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Components affected by a wheelbase change

This was written as an answer to posts which ask, "why doesn't Chrysler just make a longer/shorter version of that vehicle?"

The following components are affected by a wheelbase increase (in this case, a pickup truck):

Frame group:

  • Lengthened left and right frame rails; upgraded material thickness if needed by by torsional and bending analysis
  • Additional frame crossmember if needed by torsional and bending analysis
  • Revision of location of cab mounts
  • Revision of body mounts

Suspension group-rear:

  • Revised spring rates
  • Revised shock damping rates
  • Upgraded axle if needed by vehicle dynamic analysis
  • Revised spring rate on anti-sway bar
  • Revised spring bushings
  • Revised anti-sway bar busings
  • Revised axle ratios (if changed axle)
  • Revised breakover angles on rear tire approach
  • Revised rear departure angle on rear tire departure
  • Revised tire rating selection for higher weight (if increasing wheelbase)

Brake group-rear:

1. Revised ABS calibration
2. Revised brake size
3. Revised emergency brake size
4. Revised emergency brake cable length and thickness-rear
5. Revised emergency brake cable length and thickness-front
6. Revised emergency brake equalizer

Fuel System group:

1. Revised fuel feed line-length
2. Revised fuel return line-length
3. Revised fuel pump suction and pressure values-if needed for revised length
4. Recertification of emissions due to pump change- if needed (FMVSS/EPA regulations)
5. Recertification of Rear Crash compliance due to pump change- if needed (FMVSS/EPA regulations)

Suspension group-Front:

1. Revised spring rates
2. Revised shock damping rates
3. Upgraded axle-4x4 if needed by vehicle dynamic analysis
4. Revised spring rate on anti-sway bar
5. Revised spring bushings
6. Revised anti-sway bar busings
7. Revised axle ratios (if changed axle)
8. Revised breakover angles on front tire departure
9. Revised front approach angle on front tire approach
10. Revised tire rating selection for higher GVW
11. Revised steering geometry to acommodate 10" increase. May require new knuckles due to decreased ackermann effect and increased tire wear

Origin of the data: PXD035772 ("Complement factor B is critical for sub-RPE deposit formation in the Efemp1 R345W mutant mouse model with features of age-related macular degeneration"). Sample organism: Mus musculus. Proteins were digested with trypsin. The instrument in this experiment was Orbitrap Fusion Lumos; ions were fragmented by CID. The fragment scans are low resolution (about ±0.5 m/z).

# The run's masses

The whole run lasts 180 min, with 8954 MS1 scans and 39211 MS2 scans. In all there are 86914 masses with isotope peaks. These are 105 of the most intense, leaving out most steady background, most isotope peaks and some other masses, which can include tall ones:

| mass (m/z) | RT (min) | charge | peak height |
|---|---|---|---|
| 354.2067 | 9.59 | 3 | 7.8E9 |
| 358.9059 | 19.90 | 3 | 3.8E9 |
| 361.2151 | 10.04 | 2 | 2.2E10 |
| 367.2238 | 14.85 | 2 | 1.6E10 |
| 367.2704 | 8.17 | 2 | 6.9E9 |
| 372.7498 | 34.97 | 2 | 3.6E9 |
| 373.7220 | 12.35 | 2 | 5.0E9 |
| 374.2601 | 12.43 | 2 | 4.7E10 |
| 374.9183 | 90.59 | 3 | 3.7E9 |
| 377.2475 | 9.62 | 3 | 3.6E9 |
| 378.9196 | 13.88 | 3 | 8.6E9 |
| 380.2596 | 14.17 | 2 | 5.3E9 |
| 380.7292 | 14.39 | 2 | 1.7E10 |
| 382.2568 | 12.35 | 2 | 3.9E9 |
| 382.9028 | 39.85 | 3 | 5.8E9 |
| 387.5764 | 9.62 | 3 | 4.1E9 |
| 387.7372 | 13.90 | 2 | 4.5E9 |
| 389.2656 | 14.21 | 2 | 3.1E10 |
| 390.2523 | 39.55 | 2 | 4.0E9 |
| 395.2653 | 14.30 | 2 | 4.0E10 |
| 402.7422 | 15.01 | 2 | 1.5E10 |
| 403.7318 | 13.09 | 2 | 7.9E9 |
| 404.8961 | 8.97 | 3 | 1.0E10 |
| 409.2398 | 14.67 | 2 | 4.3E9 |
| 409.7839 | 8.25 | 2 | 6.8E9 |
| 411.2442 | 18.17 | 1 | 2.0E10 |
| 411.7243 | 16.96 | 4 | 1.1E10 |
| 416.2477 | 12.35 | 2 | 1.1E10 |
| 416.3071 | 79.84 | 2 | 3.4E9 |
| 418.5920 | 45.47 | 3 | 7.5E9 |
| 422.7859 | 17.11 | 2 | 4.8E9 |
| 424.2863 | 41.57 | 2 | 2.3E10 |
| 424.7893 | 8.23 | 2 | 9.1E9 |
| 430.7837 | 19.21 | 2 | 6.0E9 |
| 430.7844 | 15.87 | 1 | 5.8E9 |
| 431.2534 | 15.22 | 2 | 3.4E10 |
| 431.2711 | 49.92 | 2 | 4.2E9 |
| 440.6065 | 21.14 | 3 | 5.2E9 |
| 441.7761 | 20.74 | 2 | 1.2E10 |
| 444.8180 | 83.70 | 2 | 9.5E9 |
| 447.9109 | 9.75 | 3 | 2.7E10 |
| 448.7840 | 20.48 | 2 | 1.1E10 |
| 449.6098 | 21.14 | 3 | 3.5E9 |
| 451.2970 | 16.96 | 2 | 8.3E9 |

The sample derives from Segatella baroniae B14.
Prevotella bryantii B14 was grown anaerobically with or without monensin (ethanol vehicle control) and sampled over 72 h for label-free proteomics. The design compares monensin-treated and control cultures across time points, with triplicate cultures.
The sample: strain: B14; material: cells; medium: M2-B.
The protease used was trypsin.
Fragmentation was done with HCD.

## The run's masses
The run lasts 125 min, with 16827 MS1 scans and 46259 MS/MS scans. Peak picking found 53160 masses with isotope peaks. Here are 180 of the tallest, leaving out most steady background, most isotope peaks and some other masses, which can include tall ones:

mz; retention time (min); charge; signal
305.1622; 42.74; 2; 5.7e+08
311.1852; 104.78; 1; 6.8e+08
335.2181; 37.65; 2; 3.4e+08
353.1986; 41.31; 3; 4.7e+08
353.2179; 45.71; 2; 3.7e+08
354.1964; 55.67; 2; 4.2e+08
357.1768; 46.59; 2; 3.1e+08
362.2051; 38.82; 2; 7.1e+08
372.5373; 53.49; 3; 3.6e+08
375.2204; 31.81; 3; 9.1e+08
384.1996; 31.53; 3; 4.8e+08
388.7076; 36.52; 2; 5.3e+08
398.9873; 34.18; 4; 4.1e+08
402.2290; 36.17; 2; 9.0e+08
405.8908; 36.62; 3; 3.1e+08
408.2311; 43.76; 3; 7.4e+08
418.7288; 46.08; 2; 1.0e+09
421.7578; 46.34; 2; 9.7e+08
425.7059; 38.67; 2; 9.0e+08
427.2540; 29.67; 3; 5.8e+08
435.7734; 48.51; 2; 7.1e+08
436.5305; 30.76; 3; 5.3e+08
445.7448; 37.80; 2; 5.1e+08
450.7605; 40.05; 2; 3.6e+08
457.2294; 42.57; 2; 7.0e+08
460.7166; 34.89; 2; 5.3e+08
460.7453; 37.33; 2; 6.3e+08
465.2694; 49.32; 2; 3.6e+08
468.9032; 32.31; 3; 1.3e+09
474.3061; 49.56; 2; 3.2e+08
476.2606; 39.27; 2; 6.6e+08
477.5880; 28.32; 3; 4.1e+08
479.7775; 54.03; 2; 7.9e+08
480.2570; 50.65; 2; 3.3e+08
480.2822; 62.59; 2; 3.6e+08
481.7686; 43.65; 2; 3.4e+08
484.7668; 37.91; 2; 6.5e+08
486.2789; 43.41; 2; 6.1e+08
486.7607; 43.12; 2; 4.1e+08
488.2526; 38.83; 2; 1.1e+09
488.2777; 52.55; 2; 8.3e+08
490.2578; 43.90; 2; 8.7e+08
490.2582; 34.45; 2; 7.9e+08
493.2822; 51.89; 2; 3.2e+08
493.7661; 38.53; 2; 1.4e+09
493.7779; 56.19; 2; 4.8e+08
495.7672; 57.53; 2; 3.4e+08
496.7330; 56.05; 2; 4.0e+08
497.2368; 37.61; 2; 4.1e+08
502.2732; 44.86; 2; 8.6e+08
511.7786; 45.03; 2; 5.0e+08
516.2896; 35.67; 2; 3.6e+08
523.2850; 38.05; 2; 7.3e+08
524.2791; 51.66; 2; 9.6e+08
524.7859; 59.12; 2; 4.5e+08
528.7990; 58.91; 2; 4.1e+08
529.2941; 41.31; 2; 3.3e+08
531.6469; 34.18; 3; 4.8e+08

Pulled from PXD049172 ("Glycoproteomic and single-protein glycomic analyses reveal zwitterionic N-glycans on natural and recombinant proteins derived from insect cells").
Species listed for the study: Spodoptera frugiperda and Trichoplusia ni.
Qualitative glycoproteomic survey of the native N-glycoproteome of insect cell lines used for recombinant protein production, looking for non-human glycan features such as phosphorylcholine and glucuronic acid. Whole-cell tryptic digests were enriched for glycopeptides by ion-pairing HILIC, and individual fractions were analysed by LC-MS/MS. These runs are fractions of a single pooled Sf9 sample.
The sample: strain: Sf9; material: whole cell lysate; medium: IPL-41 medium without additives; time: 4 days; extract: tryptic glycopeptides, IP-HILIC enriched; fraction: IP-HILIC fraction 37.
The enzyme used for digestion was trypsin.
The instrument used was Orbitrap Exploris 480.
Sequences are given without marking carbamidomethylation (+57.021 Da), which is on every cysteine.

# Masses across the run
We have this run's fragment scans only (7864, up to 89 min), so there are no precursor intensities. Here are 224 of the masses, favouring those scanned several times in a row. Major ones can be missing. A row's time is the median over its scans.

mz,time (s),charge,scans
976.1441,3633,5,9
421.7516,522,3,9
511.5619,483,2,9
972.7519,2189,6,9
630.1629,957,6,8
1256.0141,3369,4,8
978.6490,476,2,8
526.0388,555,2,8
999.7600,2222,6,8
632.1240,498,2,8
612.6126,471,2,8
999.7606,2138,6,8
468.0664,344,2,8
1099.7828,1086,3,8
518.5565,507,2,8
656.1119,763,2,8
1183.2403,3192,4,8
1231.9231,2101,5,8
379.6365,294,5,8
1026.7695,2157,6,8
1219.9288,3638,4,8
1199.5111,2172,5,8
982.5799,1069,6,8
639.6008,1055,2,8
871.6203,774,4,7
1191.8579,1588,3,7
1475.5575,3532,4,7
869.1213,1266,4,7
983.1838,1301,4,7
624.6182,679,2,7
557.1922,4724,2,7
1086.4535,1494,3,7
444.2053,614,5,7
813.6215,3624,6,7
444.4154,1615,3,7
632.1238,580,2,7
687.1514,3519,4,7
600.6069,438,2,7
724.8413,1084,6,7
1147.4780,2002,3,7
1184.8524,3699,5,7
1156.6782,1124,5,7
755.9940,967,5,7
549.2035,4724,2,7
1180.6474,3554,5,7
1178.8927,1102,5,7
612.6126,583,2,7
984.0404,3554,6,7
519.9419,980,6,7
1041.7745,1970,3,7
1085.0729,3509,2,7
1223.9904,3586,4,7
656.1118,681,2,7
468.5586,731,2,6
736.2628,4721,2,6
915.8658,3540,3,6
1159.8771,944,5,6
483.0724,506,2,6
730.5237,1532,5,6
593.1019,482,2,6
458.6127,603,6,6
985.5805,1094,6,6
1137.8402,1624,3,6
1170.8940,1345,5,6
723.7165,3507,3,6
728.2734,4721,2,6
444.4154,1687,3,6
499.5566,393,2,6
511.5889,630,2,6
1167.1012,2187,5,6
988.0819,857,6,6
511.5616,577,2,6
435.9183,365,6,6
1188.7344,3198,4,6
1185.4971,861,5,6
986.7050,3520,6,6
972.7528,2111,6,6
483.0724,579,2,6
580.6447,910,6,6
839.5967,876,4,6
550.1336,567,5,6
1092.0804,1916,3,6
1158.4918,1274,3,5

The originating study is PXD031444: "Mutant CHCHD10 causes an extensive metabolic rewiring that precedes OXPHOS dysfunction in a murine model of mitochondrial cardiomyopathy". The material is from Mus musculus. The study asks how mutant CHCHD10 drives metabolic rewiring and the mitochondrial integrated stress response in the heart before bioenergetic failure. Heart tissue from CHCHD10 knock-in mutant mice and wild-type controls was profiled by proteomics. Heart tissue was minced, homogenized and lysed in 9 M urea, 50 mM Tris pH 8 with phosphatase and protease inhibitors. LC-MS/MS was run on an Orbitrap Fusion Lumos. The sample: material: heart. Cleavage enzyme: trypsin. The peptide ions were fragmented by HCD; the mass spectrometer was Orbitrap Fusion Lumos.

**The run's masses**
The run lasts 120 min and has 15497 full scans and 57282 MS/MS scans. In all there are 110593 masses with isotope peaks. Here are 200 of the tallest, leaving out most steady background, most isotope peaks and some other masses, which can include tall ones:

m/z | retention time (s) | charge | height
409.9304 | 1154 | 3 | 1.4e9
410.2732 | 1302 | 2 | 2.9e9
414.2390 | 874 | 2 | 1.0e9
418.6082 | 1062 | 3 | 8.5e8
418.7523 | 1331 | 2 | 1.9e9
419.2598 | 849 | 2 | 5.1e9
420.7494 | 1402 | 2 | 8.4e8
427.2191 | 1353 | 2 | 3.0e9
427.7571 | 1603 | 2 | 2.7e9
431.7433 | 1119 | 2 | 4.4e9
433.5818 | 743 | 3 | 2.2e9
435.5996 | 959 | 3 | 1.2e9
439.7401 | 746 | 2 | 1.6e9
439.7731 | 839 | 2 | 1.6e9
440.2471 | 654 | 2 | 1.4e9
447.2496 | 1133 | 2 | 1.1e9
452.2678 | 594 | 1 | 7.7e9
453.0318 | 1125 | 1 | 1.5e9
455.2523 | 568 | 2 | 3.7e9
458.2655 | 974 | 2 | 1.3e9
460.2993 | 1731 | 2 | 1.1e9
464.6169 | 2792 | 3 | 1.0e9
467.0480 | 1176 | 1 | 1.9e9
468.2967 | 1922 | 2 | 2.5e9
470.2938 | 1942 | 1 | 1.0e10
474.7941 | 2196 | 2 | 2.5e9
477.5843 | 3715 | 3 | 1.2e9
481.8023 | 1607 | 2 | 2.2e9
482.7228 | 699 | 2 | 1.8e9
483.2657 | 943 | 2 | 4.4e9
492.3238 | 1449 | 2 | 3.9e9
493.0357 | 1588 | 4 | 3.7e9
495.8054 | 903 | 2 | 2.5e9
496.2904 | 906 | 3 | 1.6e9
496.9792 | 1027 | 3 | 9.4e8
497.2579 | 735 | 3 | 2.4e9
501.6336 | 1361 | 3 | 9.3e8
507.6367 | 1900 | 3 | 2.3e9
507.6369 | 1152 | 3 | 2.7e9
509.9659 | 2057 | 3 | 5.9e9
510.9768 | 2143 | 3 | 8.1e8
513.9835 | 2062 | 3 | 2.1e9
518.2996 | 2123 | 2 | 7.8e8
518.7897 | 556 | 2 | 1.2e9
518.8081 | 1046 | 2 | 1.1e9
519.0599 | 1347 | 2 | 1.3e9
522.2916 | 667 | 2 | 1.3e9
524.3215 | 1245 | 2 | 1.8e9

Brake group-front:

1. Revised ABS calibration
2. Revised brake size
3. Revised caliper hose length for revised steering geometry

Exhaust system group:

1. Revised intermediate pipe length
2. Revised pipe size if required due to increased backpressure (from increased length)
3. Revised silencer configuration and size if required due to other changes to exhaust system
4. Recertify MVSS and Australian Rule 95 "pass by noise" requirements

Driveline group:

1. Lengthen propshaft as needed and check critical speed and NVH characteristics
2. If a problem in item 1, convert to 2 piece propshaft with NVH damper integral with center bearing and slip shaft
3. If item 2 needed, configure revised frail rail crossmember details and location for center bearing support crossmember

Electrical group:

1. Lengthen main body harness to acommodate length change
2. Lengthen aux harnesses (trailer towing lights, electrical brakes, etc.) if required to acommodate length change

Body Group:

(Assumption here is that the increase in length is in the [truck] cab and cowl area, utilizing the existing tooling bed and bed underbody components)

1. Verify rear axle geometry tire "beehive" has acceptable clearance to body wheel house and underbody components
2. Verify front tire "beehive" has acceptable clearance to body wheel house and underbody components
3.Above in addition to normal body redesign processes

Vehicle testing:

1. Recertify frontal crash compliance
2. Recertify fuel system integrity compliance
3. Recertify emissions compliance
4. Recertify misc certifications for EU. Japan, Australia, etc....

As you can see, there is a bit more than "hack and whack" to make a wheelbase change. Money costs would be in the $250-300 million dollar range, in my opinion.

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